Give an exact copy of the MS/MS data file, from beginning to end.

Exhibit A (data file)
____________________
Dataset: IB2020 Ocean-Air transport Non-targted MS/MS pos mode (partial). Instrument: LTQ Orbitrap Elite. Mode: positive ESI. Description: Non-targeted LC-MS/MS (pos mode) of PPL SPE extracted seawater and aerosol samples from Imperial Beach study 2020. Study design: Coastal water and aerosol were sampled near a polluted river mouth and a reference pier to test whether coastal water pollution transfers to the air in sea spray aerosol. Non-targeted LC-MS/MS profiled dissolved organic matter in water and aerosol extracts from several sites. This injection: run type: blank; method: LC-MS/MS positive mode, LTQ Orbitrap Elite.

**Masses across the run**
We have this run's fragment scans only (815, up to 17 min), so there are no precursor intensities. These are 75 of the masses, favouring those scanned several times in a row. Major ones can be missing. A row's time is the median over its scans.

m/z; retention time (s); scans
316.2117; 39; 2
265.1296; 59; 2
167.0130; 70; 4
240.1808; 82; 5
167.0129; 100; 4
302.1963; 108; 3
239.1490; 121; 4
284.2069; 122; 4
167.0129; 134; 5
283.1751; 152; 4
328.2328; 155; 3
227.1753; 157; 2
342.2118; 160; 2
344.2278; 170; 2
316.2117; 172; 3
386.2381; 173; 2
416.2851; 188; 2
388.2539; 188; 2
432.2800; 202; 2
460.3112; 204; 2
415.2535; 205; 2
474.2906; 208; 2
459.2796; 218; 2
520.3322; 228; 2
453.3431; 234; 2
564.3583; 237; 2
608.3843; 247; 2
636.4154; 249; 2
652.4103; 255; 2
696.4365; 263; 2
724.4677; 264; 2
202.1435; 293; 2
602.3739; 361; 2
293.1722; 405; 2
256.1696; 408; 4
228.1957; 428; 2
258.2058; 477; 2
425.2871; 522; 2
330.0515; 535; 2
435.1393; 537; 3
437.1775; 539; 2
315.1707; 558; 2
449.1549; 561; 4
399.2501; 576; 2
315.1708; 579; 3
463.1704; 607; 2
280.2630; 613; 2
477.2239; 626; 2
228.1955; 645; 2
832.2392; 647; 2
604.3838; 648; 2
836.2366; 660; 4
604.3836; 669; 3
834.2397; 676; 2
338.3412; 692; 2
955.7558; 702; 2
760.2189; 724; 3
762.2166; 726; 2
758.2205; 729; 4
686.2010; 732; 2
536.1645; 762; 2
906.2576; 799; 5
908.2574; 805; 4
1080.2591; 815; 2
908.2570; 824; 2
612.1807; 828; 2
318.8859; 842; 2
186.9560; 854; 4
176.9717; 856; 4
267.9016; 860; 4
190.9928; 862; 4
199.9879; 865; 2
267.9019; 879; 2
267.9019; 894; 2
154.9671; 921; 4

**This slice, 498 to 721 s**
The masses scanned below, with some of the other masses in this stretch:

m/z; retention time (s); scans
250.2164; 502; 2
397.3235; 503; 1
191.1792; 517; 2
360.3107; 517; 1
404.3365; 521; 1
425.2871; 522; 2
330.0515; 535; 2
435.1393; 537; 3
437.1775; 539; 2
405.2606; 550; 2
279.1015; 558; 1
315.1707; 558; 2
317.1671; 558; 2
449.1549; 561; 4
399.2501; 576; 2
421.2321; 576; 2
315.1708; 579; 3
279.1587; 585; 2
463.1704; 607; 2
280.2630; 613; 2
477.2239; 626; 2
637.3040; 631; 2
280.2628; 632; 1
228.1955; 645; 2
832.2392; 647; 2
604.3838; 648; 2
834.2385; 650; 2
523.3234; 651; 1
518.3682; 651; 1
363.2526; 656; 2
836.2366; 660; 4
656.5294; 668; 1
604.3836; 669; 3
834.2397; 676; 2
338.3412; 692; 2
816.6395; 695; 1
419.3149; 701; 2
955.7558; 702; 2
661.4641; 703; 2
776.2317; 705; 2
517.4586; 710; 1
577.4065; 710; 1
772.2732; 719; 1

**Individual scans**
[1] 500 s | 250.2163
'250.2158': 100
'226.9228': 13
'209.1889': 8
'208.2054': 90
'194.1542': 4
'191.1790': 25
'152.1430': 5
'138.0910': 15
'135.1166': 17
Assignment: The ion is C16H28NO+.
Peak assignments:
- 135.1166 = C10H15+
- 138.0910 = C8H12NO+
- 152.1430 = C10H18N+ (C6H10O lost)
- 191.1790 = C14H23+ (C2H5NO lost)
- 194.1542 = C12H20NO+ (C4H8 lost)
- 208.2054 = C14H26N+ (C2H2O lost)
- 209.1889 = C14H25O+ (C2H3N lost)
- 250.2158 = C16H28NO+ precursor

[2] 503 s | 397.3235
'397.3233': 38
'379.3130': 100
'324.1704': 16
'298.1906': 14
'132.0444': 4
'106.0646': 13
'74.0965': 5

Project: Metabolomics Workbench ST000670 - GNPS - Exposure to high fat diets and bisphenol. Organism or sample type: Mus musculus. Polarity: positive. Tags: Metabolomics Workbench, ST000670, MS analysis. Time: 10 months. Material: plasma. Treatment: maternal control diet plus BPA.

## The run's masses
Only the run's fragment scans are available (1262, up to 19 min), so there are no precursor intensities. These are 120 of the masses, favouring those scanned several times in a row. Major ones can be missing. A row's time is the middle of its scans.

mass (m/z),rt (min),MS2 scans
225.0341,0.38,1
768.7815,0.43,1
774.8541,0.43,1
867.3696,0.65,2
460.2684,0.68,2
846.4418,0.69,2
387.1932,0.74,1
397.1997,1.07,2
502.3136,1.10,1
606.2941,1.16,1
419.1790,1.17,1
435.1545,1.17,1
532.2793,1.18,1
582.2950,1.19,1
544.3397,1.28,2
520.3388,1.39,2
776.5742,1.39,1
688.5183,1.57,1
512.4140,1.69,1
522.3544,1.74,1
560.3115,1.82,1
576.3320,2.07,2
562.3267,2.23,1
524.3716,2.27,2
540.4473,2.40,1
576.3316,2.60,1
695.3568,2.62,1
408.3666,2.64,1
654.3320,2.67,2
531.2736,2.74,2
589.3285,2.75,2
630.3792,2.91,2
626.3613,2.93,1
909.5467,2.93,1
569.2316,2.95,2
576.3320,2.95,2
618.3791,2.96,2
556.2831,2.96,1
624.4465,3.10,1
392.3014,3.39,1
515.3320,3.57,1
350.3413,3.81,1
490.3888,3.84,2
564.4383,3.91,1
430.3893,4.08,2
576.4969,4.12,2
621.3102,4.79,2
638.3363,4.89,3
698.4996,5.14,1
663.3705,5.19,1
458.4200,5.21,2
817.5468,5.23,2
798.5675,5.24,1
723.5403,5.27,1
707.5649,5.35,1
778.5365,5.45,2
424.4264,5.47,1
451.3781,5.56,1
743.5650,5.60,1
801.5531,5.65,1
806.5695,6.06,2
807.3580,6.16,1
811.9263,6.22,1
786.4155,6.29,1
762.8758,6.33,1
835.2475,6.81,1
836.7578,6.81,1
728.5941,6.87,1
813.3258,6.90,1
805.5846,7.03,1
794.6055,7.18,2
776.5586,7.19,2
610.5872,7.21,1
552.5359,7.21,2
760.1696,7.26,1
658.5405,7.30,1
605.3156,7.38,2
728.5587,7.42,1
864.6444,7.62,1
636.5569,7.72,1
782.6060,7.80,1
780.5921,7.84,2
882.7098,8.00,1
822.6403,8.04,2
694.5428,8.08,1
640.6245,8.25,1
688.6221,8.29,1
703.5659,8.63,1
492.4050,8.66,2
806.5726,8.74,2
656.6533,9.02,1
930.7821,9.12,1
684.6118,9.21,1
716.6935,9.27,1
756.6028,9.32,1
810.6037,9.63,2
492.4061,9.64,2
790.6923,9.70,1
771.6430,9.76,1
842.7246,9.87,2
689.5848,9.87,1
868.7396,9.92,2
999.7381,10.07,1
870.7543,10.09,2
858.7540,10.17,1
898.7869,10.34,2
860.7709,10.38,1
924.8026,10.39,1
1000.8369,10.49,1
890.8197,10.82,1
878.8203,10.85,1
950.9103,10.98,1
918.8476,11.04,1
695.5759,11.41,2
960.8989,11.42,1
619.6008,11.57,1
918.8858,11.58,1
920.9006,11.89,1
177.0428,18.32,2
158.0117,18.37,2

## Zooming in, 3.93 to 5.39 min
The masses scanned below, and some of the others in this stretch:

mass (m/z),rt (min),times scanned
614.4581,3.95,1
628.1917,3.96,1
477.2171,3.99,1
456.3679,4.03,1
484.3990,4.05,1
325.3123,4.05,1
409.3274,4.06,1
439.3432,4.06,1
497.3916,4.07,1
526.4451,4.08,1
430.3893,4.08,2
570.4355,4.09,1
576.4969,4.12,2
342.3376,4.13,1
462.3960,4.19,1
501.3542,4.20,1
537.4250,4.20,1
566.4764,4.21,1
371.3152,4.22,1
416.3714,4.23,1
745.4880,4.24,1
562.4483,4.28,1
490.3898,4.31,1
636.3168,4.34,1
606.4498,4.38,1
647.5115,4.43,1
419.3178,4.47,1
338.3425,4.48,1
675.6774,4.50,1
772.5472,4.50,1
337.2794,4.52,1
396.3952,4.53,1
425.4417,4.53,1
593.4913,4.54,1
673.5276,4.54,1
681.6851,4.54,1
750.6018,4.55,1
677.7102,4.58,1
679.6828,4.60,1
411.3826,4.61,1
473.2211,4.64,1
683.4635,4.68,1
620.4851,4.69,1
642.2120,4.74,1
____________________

Dataset: IB2020 Ocean-Air transport Non-targted MS/MS pos mode (partial). Instrument: LTQ Orbitrap Elite. Mode: positive ESI. Description: Non-targeted LC-MS/MS (pos mode) of PPL SPE extracted seawater and aerosol samples from Imperial Beach study 2020. Study design: Coastal water and aerosol were sampled near a polluted river mouth and a reference pier to test whether coastal water pollution transfers to the air in sea spray aerosol. Non-targeted LC-MS/MS profiled dissolved organic matter in water and aerosol extracts from several sites. This injection: run type: blank; method: LC-MS/MS positive mode, LTQ Orbitrap Elite.

**Masses across the run**
We have this run's fragment scans only (815, up to 17 min), so there are no precursor intensities. These are 75 of the masses, favouring those scanned several times in a row. Major ones can be missing. A row's time is the median over its scans.

m/z; retention time (s); scans
316.2117; 39; 2
265.1296; 59; 2
167.0130; 70; 4
240.1808; 82; 5
167.0129; 100; 4
302.1963; 108; 3
239.1490; 121; 4
284.2069; 122; 4
167.0129; 134; 5
283.1751; 152; 4
328.2328; 155; 3
227.1753; 157; 2
342.2118; 160; 2
344.2278; 170; 2
316.2117; 172; 3
386.2381; 173; 2
416.2851; 188; 2
388.2539; 188; 2
432.2800; 202; 2
460.3112; 204; 2
415.2535; 205; 2
474.2906; 208; 2
459.2796; 218; 2
520.3322; 228; 2
453.3431; 234; 2
564.3583; 237; 2
608.3843; 247; 2
636.4154; 249; 2
652.4103; 255; 2
696.4365; 263; 2
724.4677; 264; 2
202.1435; 293; 2
602.3739; 361; 2
293.1722; 405; 2
256.1696; 408; 4
228.1957; 428; 2
258.2058; 477; 2
425.2871; 522; 2
330.0515; 535; 2
435.1393; 537; 3
437.1775; 539; 2
315.1707; 558; 2
449.1549; 561; 4
399.2501; 576; 2
315.1708; 579; 3
463.1704; 607; 2
280.2630; 613; 2
477.2239; 626; 2
228.1955; 645; 2
832.2392; 647; 2
604.3838; 648; 2
836.2366; 660; 4
604.3836; 669; 3
834.2397; 676; 2
338.3412; 692; 2
955.7558; 702; 2
760.2189; 724; 3
762.2166; 726; 2
758.2205; 729; 4
686.2010; 732; 2
536.1645; 762; 2
906.2576; 799; 5
908.2574; 805; 4
1080.2591; 815; 2
908.2570; 824; 2
612.1807; 828; 2
318.8859; 842; 2
186.9560; 854; 4
176.9717; 856; 4
267.9016; 860; 4
190.9928; 862; 4
199.9879; 865; 2
267.9019; 879; 2
267.9019; 894; 2
154.9671; 921; 4

**This slice, 498 to 721 s**
The masses scanned below, with some of the other masses in this stretch:

m/z; retention time (s); scans
250.2164; 502; 2
397.3235; 503; 1
191.1792; 517; 2
360.3107; 517; 1
404.3365; 521; 1
425.2871; 522; 2
330.0515; 535; 2
435.1393; 537; 3
437.1775; 539; 2
405.2606; 550; 2
279.1015; 558; 1
315.1707; 558; 2
317.1671; 558; 2
449.1549; 561; 4
399.2501; 576; 2
421.2321; 576; 2
315.1708; 579; 3
279.1587; 585; 2
463.1704; 607; 2
280.2630; 613; 2
477.2239; 626; 2
637.3040; 631; 2
280.2628; 632; 1
228.1955; 645; 2
832.2392; 647; 2
604.3838; 648; 2
834.2385; 650; 2
523.3234; 651; 1
518.3682; 651; 1
363.2526; 656; 2
836.2366; 660; 4
656.5294; 668; 1
604.3836; 669; 3
834.2397; 676; 2
338.3412; 692; 2
816.6395; 695; 1
419.3149; 701; 2
955.7558; 702; 2
661.4641; 703; 2
776.2317; 705; 2
517.4586; 710; 1
577.4065; 710; 1
772.2732; 719; 1

**Individual scans**
[1] 500 s | 250.2163
'250.2158': 100
'226.9228': 13
'209.1889': 8
'208.2054': 90
'194.1542': 4
'191.1790': 25
'152.1430': 5
'138.0910': 15
'135.1166': 17
Assignment: The ion is C16H28NO+.
Peak assignments:
- 135.1166 = C10H15+
- 138.0910 = C8H12NO+
- 152.1430 = C10H18N+ (C6H10O lost)
- 191.1790 = C14H23+ (C2H5NO lost)
- 194.1542 = C12H20NO+ (C4H8 lost)
- 208.2054 = C14H26N+ (C2H2O lost)
- 209.1889 = C14H25O+ (C2H3N lost)
- 250.2158 = C16H28NO+ precursor

[2] 503 s | 397.3235
'397.3233': 38
'379.3130': 100
'324.1704': 16
'298.1906': 14
'132.0444': 4
'106.0646': 13
'74.0965': 5

Project: Metabolomics Workbench ST000670 - GNPS - Exposure to high fat diets and bisphenol. Organism or sample type: Mus musculus. Polarity: positive. Tags: Metabolomics Workbench, ST000670, MS analysis. Time: 10 months. Material: plasma. Treatment: maternal control diet plus BPA.

## The run's masses
Only the run's fragment scans are available (1262, up to 19 min), so there are no precursor intensities. These are 120 of the masses, favouring those scanned several times in a row. Major ones can be missing. A row's time is the middle of its scans.

mass (m/z),rt (min),MS2 scans
225.0341,0.38,1
768.7815,0.43,1
774.8541,0.43,1
867.3696,0.65,2
460.2684,0.68,2
846.4418,0.69,2
387.1932,0.74,1
397.1997,1.07,2
502.3136,1.10,1
606.2941,1.16,1
419.1790,1.17,1
435.1545,1.17,1
532.2793,1.18,1
582.2950,1.19,1
544.3397,1.28,2
520.3388,1.39,2
776.5742,1.39,1
688.5183,1.57,1
512.4140,1.69,1
522.3544,1.74,1
560.3115,1.82,1
576.3320,2.07,2
562.3267,2.23,1
524.3716,2.27,2
540.4473,2.40,1
576.3316,2.60,1
695.3568,2.62,1
408.3666,2.64,1
654.3320,2.67,2
531.2736,2.74,2
589.3285,2.75,2
630.3792,2.91,2
626.3613,2.93,1
909.5467,2.93,1
569.2316,2.95,2
576.3320,2.95,2
618.3791,2.96,2
556.2831,2.96,1
624.4465,3.10,1
392.3014,3.39,1
515.3320,3.57,1
350.3413,3.81,1
490.3888,3.84,2
564.4383,3.91,1
430.3893,4.08,2
576.4969,4.12,2
621.3102,4.79,2
638.3363,4.89,3
698.4996,5.14,1
663.3705,5.19,1
458.4200,5.21,2
817.5468,5.23,2
798.5675,5.24,1
723.5403,5.27,1
707.5649,5.35,1
778.5365,5.45,2
424.4264,5.47,1
451.3781,5.56,1
743.5650,5.60,1
801.5531,5.65,1
806.5695,6.06,2
807.3580,6.16,1
811.9263,6.22,1
786.4155,6.29,1
762.8758,6.33,1
835.2475,6.81,1
836.7578,6.81,1
728.5941,6.87,1
813.3258,6.90,1
805.5846,7.03,1
794.6055,7.18,2
776.5586,7.19,2
610.5872,7.21,1
552.5359,7.21,2
760.1696,7.26,1
658.5405,7.30,1
605.3156,7.38,2
728.5587,7.42,1
864.6444,7.62,1
636.5569,7.72,1
782.6060,7.80,1
780.5921,7.84,2
882.7098,8.00,1
822.6403,8.04,2
694.5428,8.08,1
640.6245,8.25,1
688.6221,8.29,1
703.5659,8.63,1
492.4050,8.66,2
806.5726,8.74,2
656.6533,9.02,1
930.7821,9.12,1
684.6118,9.21,1
716.6935,9.27,1
756.6028,9.32,1
810.6037,9.63,2
492.4061,9.64,2
790.6923,9.70,1
771.6430,9.76,1
842.7246,9.87,2
689.5848,9.87,1
868.7396,9.92,2
999.7381,10.07,1
870.7543,10.09,2
858.7540,10.17,1
898.7869,10.34,2
860.7709,10.38,1
924.8026,10.39,1
1000.8369,10.49,1
890.8197,10.82,1
878.8203,10.85,1
950.9103,10.98,1
918.8476,11.04,1
695.5759,11.41,2
960.8989,11.42,1
619.6008,11.57,1
918.8858,11.58,1
920.9006,11.89,1
177.0428,18.32,2
158.0117,18.37,2

## Zooming in, 3.93 to 5.39 min
The masses scanned below, and some of the others in this stretch:

mass (m/z),rt (min),times scanned
614.4581,3.95,1
628.1917,3.96,1
477.2171,3.99,1
456.3679,4.03,1
484.3990,4.05,1
325.3123,4.05,1
409.3274,4.06,1
439.3432,4.06,1
497.3916,4.07,1
526.4451,4.08,1
430.3893,4.08,2
570.4355,4.09,1
576.4969,4.12,2
342.3376,4.13,1
462.3960,4.19,1
501.3542,4.20,1
537.4250,4.20,1
566.4764,4.21,1
371.3152,4.22,1
416.3714,4.23,1
745.4880,4.24,1
562.4483,4.28,1
490.3898,4.31,1
636.3168,4.34,1
606.4498,4.38,1
647.5115,4.43,1
419.3178,4.47,1
338.3425,4.48,1
675.6774,4.50,1
772.5472,4.50,1
337.2794,4.52,1
396.3952,4.53,1
425.4417,4.53,1
593.4913,4.54,1
673.5276,4.54,1
681.6851,4.54,1
750.6018,4.55,1
677.7102,4.58,1
679.6828,4.60,1
411.3826,4.61,1
473.2211,4.64,1
683.4635,4.68,1
620.4851,4.69,1
642.2120,4.74,1